Of course, more than a few case histories will be needed to resolve the debate over how best to prevent mass killings. That’s why my colleague William Landes and I made a careful statistical study of all the multiple-victim public shootings in the U.S. from 1977 to 1995. We included every incident where at least two people were killed or injured in a public place. To focus on the sorts of rampages like the Oregon school shootings or the Long Island Railroad massacre recently dramatized for TV by Barbra Streisand, we excluded gang wars, organized crime "hits," or shootings that were a by-product of other crimes like robberies or drug dealing.
The results of this study were the starkest and most surprising I’ve ever encountered in a lifetime of research: When states enacted death penalty laws, we observed no effect on mass shootings. When states succeeded in raising their arrest rates for murder, there was no effect. When states required a waiting period before a gun may be purchased, or lengthened their existing waiting periods, there was absolutely no effect.
Only enactment of one type of law correlated with a significant drop in multiple killings: a so-called "shall-issue" gun law. This type of law dictates that if a citizen meets certain objective criteria—for instance, an age requirement, no history of crime or mental illness, sometimes a training requirement—then he shall be issued a permit to carry a concealed handgun if he applies for one.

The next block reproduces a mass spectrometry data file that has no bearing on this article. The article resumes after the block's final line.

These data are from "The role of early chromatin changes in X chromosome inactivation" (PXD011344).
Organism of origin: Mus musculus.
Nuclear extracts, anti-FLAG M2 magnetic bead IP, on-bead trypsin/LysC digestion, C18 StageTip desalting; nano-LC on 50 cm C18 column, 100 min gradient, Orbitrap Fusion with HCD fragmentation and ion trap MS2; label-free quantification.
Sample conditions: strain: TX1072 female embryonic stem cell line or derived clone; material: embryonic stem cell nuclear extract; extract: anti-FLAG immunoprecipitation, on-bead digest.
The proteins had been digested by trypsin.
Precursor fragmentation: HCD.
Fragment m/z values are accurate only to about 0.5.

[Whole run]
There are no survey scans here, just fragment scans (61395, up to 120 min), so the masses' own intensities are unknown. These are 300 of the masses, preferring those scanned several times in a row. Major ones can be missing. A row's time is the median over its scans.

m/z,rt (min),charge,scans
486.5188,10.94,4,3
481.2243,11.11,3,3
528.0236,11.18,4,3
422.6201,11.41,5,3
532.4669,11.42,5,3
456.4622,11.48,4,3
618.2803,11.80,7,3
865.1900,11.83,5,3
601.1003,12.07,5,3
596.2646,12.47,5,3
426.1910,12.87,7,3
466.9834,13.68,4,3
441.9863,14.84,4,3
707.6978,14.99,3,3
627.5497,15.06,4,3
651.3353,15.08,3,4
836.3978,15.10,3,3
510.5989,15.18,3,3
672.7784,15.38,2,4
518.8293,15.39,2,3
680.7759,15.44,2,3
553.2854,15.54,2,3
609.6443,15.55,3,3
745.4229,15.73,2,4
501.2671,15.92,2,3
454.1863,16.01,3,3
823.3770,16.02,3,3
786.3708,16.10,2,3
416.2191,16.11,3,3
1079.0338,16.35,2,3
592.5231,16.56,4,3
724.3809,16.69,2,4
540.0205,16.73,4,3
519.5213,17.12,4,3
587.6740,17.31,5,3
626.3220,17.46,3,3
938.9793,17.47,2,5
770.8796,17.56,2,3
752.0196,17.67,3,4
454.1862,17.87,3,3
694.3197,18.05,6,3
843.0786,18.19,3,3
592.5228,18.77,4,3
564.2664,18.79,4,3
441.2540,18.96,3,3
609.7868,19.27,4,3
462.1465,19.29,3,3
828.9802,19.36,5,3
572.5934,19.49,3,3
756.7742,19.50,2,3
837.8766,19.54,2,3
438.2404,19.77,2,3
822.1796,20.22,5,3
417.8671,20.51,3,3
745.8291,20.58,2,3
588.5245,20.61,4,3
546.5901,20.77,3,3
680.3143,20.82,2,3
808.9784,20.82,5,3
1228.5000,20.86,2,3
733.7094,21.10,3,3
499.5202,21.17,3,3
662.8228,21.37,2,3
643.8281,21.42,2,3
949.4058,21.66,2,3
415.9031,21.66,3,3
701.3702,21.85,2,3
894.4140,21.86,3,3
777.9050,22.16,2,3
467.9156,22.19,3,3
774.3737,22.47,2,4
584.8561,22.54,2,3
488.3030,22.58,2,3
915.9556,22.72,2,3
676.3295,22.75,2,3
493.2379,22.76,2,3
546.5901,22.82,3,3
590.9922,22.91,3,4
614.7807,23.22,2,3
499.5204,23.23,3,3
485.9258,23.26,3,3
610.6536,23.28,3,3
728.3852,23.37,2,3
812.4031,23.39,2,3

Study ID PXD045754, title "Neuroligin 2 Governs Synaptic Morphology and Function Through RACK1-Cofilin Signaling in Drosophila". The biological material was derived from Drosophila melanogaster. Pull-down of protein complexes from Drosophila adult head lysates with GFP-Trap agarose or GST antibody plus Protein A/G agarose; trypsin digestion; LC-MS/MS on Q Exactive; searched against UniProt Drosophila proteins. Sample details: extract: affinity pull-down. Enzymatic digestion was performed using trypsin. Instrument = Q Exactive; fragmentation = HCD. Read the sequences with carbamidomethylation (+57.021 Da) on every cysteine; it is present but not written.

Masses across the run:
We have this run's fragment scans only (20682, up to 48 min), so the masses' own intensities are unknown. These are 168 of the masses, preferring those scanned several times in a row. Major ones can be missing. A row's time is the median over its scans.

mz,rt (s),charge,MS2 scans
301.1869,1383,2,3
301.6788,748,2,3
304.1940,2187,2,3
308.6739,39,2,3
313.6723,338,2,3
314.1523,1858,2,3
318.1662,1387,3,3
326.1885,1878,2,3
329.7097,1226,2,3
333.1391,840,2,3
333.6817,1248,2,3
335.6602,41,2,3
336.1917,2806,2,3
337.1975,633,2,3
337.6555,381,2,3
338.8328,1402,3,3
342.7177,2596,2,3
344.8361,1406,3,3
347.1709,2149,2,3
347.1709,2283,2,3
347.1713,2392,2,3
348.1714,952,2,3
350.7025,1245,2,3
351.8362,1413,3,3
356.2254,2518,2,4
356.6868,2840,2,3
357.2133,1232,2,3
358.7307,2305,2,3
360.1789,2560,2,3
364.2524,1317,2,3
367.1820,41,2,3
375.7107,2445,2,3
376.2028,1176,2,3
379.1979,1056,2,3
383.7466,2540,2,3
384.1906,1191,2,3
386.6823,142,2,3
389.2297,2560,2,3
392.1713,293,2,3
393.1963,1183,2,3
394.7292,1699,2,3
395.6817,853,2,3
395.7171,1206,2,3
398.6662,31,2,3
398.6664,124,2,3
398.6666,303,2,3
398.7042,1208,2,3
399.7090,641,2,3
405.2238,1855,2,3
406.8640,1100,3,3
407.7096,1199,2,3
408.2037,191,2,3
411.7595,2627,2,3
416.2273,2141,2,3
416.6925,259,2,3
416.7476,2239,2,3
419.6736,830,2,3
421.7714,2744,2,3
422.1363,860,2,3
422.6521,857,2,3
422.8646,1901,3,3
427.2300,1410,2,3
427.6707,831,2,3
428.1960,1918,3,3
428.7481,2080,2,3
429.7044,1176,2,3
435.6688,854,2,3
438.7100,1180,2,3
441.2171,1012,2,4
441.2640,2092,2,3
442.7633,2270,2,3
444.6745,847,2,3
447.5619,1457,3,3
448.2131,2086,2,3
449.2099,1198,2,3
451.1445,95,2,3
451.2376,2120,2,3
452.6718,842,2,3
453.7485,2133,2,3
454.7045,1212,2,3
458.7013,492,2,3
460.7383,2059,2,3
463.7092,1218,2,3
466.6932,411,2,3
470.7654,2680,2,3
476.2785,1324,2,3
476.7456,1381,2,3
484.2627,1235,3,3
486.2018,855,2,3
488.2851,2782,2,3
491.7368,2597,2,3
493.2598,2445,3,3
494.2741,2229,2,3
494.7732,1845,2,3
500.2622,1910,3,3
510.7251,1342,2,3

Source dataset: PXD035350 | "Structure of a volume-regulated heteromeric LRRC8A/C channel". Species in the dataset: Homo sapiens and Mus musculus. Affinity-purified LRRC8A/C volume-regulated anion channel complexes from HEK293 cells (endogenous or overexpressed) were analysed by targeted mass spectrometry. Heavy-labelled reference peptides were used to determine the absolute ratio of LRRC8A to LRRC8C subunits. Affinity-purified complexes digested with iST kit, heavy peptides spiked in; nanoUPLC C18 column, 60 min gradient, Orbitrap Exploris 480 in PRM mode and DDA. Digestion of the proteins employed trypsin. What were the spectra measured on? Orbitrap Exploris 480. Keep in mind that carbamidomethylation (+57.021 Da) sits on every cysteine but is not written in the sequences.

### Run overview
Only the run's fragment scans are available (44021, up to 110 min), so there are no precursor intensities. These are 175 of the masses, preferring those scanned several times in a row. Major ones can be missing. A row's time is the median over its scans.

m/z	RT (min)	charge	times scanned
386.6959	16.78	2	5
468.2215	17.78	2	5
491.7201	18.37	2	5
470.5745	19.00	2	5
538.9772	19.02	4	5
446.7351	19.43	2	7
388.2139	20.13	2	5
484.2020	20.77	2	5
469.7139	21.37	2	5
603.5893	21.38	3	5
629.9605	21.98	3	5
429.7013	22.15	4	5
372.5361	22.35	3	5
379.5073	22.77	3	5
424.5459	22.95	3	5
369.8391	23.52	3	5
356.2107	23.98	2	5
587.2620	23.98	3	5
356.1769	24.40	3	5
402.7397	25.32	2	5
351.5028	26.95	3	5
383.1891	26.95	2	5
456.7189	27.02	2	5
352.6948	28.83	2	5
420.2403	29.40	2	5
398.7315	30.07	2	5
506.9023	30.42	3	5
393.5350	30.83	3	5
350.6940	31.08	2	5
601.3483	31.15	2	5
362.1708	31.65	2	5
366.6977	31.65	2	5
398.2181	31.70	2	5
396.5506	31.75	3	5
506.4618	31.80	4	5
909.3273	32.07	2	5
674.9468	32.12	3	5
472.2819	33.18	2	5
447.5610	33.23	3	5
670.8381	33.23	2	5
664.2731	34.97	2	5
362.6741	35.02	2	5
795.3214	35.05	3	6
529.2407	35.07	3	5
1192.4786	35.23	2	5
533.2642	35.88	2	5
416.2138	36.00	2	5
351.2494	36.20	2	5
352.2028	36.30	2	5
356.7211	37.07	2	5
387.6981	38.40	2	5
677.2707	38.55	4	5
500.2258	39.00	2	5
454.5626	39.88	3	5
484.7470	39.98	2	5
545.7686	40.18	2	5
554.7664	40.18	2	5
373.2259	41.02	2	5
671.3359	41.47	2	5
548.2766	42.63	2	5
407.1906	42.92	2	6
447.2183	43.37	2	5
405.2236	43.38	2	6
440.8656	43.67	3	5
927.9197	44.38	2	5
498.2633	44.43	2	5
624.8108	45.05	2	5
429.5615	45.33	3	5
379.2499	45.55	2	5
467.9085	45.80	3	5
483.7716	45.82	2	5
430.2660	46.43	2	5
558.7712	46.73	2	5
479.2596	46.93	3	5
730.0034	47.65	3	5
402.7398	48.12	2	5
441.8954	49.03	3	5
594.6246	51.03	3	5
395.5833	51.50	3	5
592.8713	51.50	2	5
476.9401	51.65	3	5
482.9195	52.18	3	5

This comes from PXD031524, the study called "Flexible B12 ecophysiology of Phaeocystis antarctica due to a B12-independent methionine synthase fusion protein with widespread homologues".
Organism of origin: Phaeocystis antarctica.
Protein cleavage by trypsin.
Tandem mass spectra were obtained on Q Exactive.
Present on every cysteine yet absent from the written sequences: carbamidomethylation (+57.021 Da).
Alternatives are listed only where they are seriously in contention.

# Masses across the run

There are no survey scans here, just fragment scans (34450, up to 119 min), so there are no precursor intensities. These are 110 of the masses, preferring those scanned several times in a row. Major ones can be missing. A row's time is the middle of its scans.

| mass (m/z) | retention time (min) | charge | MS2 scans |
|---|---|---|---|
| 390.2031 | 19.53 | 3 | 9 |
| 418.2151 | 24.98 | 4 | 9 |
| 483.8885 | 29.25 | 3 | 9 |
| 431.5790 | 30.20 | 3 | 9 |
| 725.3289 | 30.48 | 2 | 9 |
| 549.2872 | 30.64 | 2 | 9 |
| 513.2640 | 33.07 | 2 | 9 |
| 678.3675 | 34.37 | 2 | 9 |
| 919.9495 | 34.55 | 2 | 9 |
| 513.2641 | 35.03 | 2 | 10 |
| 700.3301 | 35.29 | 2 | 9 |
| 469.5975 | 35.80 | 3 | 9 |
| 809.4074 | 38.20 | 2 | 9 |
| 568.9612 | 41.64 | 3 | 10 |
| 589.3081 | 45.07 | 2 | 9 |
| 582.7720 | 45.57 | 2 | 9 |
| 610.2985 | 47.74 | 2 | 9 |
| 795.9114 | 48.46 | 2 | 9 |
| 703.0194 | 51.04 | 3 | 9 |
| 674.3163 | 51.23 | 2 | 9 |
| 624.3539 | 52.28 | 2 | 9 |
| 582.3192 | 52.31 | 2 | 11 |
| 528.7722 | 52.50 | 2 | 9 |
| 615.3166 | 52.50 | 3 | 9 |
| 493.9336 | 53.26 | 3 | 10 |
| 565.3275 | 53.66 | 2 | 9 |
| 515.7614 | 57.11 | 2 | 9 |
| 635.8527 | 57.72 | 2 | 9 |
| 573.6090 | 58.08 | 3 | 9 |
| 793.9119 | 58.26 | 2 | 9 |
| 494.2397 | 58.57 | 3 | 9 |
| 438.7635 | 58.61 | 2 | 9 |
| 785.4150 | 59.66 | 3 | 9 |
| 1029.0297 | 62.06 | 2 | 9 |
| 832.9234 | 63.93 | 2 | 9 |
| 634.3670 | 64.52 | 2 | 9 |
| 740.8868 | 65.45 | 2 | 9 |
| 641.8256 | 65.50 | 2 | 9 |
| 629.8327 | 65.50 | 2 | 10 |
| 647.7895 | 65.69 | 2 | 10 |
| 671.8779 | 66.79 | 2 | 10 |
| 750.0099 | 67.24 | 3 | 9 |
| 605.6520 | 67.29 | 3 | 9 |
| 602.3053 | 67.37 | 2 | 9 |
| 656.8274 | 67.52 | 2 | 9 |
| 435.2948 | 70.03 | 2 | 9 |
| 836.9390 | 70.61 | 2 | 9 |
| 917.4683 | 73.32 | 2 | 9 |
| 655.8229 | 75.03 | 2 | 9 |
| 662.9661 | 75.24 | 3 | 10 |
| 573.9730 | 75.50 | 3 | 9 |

The empirical history in states that adopted such a law is astonishing. In states where data are available before and after the passage of shall-issue laws, the death rate from mass shootings absolutely plummets, as the nearby graph shows. Some potential shooters are deterred from attempting massacres, and those who do try are often stopped before they can do as much harm as they would have without armed citizens acting in self-defense.
Since mass public shootings are still relatively uncommon compared to other offenses, my colleague and I have also performed a much more comprehensive study of violent crime. We analyzed the fbi’s crime data for all 3,054 counties in the United States from 1977 to 1994, examining a large variety of gun laws, such as waiting periods and background checks, as well as other methods of deterrence like the death penalty.